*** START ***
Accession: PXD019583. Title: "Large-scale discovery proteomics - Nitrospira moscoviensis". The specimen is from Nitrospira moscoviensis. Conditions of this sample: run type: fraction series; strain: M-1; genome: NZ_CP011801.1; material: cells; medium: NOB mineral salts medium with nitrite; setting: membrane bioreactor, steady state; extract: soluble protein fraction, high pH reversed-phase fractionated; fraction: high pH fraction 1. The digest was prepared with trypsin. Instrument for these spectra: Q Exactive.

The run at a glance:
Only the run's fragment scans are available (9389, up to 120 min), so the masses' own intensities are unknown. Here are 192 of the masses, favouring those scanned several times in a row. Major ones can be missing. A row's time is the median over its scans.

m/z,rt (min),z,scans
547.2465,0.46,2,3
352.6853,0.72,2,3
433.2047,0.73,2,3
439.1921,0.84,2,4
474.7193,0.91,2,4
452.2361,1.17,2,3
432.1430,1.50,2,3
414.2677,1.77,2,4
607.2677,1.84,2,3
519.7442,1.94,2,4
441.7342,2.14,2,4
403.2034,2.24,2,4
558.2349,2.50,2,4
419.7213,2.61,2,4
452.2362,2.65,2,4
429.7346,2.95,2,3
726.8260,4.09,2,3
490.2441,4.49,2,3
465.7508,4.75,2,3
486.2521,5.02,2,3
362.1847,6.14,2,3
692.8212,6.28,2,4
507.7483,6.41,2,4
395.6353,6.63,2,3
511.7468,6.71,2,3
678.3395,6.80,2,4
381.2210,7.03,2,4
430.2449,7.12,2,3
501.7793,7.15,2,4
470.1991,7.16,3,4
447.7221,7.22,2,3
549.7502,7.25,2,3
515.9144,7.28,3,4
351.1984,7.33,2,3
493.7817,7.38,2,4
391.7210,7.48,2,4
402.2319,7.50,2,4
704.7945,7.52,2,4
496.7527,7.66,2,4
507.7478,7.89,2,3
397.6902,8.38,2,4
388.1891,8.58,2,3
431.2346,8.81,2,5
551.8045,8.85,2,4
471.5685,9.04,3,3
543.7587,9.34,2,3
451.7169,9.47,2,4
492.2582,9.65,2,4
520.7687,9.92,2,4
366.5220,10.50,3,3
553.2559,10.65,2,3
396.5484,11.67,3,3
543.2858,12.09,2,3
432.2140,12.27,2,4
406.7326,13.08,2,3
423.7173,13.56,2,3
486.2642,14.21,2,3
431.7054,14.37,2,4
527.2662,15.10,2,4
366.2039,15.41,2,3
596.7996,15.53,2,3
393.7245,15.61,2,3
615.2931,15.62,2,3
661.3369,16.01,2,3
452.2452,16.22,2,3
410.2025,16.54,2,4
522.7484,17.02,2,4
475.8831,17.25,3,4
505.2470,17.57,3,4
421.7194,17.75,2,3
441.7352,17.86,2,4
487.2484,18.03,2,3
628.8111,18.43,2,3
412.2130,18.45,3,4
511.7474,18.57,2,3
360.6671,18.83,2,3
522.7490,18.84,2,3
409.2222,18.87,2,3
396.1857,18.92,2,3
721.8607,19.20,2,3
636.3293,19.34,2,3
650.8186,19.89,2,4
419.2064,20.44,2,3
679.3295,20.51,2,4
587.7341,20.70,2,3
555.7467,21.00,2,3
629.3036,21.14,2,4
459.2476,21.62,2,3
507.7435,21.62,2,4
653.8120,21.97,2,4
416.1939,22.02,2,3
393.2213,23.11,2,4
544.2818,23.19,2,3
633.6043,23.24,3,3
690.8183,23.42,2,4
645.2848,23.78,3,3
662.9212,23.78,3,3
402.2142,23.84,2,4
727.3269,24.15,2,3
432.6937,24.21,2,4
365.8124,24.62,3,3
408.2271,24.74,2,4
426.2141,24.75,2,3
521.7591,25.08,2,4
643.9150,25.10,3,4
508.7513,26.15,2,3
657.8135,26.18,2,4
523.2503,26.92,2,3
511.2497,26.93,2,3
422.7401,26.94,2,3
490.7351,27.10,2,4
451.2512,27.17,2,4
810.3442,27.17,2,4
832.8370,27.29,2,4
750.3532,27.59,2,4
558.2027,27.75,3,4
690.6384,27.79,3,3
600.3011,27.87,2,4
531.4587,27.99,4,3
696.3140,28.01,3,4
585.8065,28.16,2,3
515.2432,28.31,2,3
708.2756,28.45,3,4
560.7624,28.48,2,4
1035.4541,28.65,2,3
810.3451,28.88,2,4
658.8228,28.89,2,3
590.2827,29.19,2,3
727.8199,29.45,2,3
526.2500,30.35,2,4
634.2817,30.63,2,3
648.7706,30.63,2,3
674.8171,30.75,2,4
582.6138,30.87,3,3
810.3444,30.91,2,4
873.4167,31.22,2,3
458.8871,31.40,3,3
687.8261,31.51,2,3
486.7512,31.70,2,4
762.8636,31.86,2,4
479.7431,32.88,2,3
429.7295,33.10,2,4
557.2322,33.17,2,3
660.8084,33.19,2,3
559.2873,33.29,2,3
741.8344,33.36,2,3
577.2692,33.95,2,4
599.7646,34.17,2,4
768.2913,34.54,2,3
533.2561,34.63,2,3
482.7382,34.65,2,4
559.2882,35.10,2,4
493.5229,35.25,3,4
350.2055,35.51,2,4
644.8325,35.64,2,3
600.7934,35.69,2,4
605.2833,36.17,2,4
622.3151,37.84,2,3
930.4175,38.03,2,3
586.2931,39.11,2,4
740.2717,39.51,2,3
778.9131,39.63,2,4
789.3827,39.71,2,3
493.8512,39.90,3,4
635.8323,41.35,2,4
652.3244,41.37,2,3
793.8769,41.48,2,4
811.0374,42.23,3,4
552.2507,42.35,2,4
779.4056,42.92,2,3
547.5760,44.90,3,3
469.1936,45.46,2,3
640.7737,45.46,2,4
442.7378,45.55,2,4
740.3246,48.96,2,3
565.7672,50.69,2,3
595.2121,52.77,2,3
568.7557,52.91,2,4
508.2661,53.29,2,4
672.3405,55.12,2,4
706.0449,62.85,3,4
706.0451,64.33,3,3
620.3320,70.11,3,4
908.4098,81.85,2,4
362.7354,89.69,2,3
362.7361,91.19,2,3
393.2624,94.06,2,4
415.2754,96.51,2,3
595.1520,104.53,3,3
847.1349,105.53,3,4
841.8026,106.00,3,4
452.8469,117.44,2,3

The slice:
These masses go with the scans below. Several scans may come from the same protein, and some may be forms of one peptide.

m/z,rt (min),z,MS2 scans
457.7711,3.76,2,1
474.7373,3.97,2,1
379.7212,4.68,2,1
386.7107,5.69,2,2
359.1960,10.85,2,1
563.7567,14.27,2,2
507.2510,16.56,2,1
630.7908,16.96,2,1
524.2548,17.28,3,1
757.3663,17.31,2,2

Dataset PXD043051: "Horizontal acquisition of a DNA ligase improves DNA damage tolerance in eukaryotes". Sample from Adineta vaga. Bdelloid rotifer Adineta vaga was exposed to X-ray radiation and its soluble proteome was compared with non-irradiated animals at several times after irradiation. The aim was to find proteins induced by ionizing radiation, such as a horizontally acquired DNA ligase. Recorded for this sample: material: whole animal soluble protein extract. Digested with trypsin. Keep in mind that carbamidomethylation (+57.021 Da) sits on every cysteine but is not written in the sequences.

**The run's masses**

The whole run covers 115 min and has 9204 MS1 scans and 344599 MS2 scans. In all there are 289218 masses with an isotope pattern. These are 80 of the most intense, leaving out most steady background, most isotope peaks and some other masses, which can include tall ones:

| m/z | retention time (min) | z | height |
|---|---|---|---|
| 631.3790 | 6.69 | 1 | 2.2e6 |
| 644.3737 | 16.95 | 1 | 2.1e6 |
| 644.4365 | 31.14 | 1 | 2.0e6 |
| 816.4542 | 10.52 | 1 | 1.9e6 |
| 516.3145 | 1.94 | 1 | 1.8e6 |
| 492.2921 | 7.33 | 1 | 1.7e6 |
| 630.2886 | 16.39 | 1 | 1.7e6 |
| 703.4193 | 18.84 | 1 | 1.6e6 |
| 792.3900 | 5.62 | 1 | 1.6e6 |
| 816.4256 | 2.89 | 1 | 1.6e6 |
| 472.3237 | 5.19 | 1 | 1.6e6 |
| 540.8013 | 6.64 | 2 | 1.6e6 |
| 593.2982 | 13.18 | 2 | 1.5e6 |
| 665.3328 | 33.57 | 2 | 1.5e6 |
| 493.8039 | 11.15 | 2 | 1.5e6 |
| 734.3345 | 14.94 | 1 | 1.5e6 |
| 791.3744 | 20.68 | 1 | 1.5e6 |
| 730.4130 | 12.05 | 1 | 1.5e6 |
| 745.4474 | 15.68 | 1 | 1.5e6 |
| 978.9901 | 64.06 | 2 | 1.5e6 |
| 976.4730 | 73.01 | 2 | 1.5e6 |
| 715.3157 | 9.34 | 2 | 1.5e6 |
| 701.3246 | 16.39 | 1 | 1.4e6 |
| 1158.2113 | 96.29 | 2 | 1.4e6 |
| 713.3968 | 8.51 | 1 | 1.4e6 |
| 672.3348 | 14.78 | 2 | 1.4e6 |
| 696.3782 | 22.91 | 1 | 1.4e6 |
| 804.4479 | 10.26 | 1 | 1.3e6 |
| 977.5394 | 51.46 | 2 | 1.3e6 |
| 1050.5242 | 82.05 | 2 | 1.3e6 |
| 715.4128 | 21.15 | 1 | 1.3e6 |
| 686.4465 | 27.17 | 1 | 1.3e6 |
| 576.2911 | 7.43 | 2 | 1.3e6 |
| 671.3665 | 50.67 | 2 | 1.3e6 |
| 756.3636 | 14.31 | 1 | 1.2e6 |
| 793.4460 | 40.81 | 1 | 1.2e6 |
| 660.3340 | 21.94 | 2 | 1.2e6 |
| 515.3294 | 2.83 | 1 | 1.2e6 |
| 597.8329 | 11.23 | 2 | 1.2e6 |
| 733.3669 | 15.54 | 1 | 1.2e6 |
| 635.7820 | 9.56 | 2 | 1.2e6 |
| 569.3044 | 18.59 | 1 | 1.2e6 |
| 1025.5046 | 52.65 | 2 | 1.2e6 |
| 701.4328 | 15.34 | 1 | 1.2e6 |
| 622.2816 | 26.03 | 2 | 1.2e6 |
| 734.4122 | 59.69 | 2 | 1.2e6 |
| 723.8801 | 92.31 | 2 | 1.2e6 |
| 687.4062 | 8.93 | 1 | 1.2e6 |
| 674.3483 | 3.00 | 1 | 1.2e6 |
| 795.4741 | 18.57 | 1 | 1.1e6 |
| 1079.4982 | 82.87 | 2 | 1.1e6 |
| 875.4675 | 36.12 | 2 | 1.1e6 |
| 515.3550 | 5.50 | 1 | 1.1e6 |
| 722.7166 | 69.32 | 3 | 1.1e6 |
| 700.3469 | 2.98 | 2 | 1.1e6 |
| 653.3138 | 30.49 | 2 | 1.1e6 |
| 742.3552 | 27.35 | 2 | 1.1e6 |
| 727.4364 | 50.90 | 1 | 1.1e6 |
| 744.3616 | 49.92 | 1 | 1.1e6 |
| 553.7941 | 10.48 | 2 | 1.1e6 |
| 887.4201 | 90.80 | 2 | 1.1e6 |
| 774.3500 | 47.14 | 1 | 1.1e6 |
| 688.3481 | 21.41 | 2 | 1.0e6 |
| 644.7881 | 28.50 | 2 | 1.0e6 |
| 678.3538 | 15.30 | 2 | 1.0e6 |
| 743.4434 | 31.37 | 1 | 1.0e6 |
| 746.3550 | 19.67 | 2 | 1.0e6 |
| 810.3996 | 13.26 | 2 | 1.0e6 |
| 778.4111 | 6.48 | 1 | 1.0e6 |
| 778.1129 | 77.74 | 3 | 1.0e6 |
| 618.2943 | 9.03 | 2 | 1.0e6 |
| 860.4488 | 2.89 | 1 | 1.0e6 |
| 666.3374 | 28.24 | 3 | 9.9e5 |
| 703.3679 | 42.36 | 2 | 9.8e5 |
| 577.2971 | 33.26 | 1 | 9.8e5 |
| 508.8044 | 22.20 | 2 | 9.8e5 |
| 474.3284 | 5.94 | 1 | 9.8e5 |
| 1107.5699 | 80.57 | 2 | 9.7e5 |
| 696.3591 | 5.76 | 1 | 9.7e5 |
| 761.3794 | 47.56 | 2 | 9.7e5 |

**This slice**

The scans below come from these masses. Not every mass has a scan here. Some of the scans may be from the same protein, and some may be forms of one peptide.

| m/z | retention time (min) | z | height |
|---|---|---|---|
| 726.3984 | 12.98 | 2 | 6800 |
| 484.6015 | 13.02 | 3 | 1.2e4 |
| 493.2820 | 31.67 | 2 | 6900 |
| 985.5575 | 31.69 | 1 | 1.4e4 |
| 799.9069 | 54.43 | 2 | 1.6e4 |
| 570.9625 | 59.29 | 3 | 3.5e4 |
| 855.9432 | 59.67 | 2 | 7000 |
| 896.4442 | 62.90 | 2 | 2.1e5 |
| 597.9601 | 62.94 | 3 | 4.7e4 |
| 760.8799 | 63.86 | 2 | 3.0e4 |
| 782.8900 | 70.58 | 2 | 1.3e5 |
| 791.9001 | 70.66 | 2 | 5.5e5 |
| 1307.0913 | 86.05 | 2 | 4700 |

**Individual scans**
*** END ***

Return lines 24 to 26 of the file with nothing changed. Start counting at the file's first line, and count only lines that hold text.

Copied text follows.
486.2521,5.02,2,3
362.1847,6.14,2,3
692.8212,6.28,2,4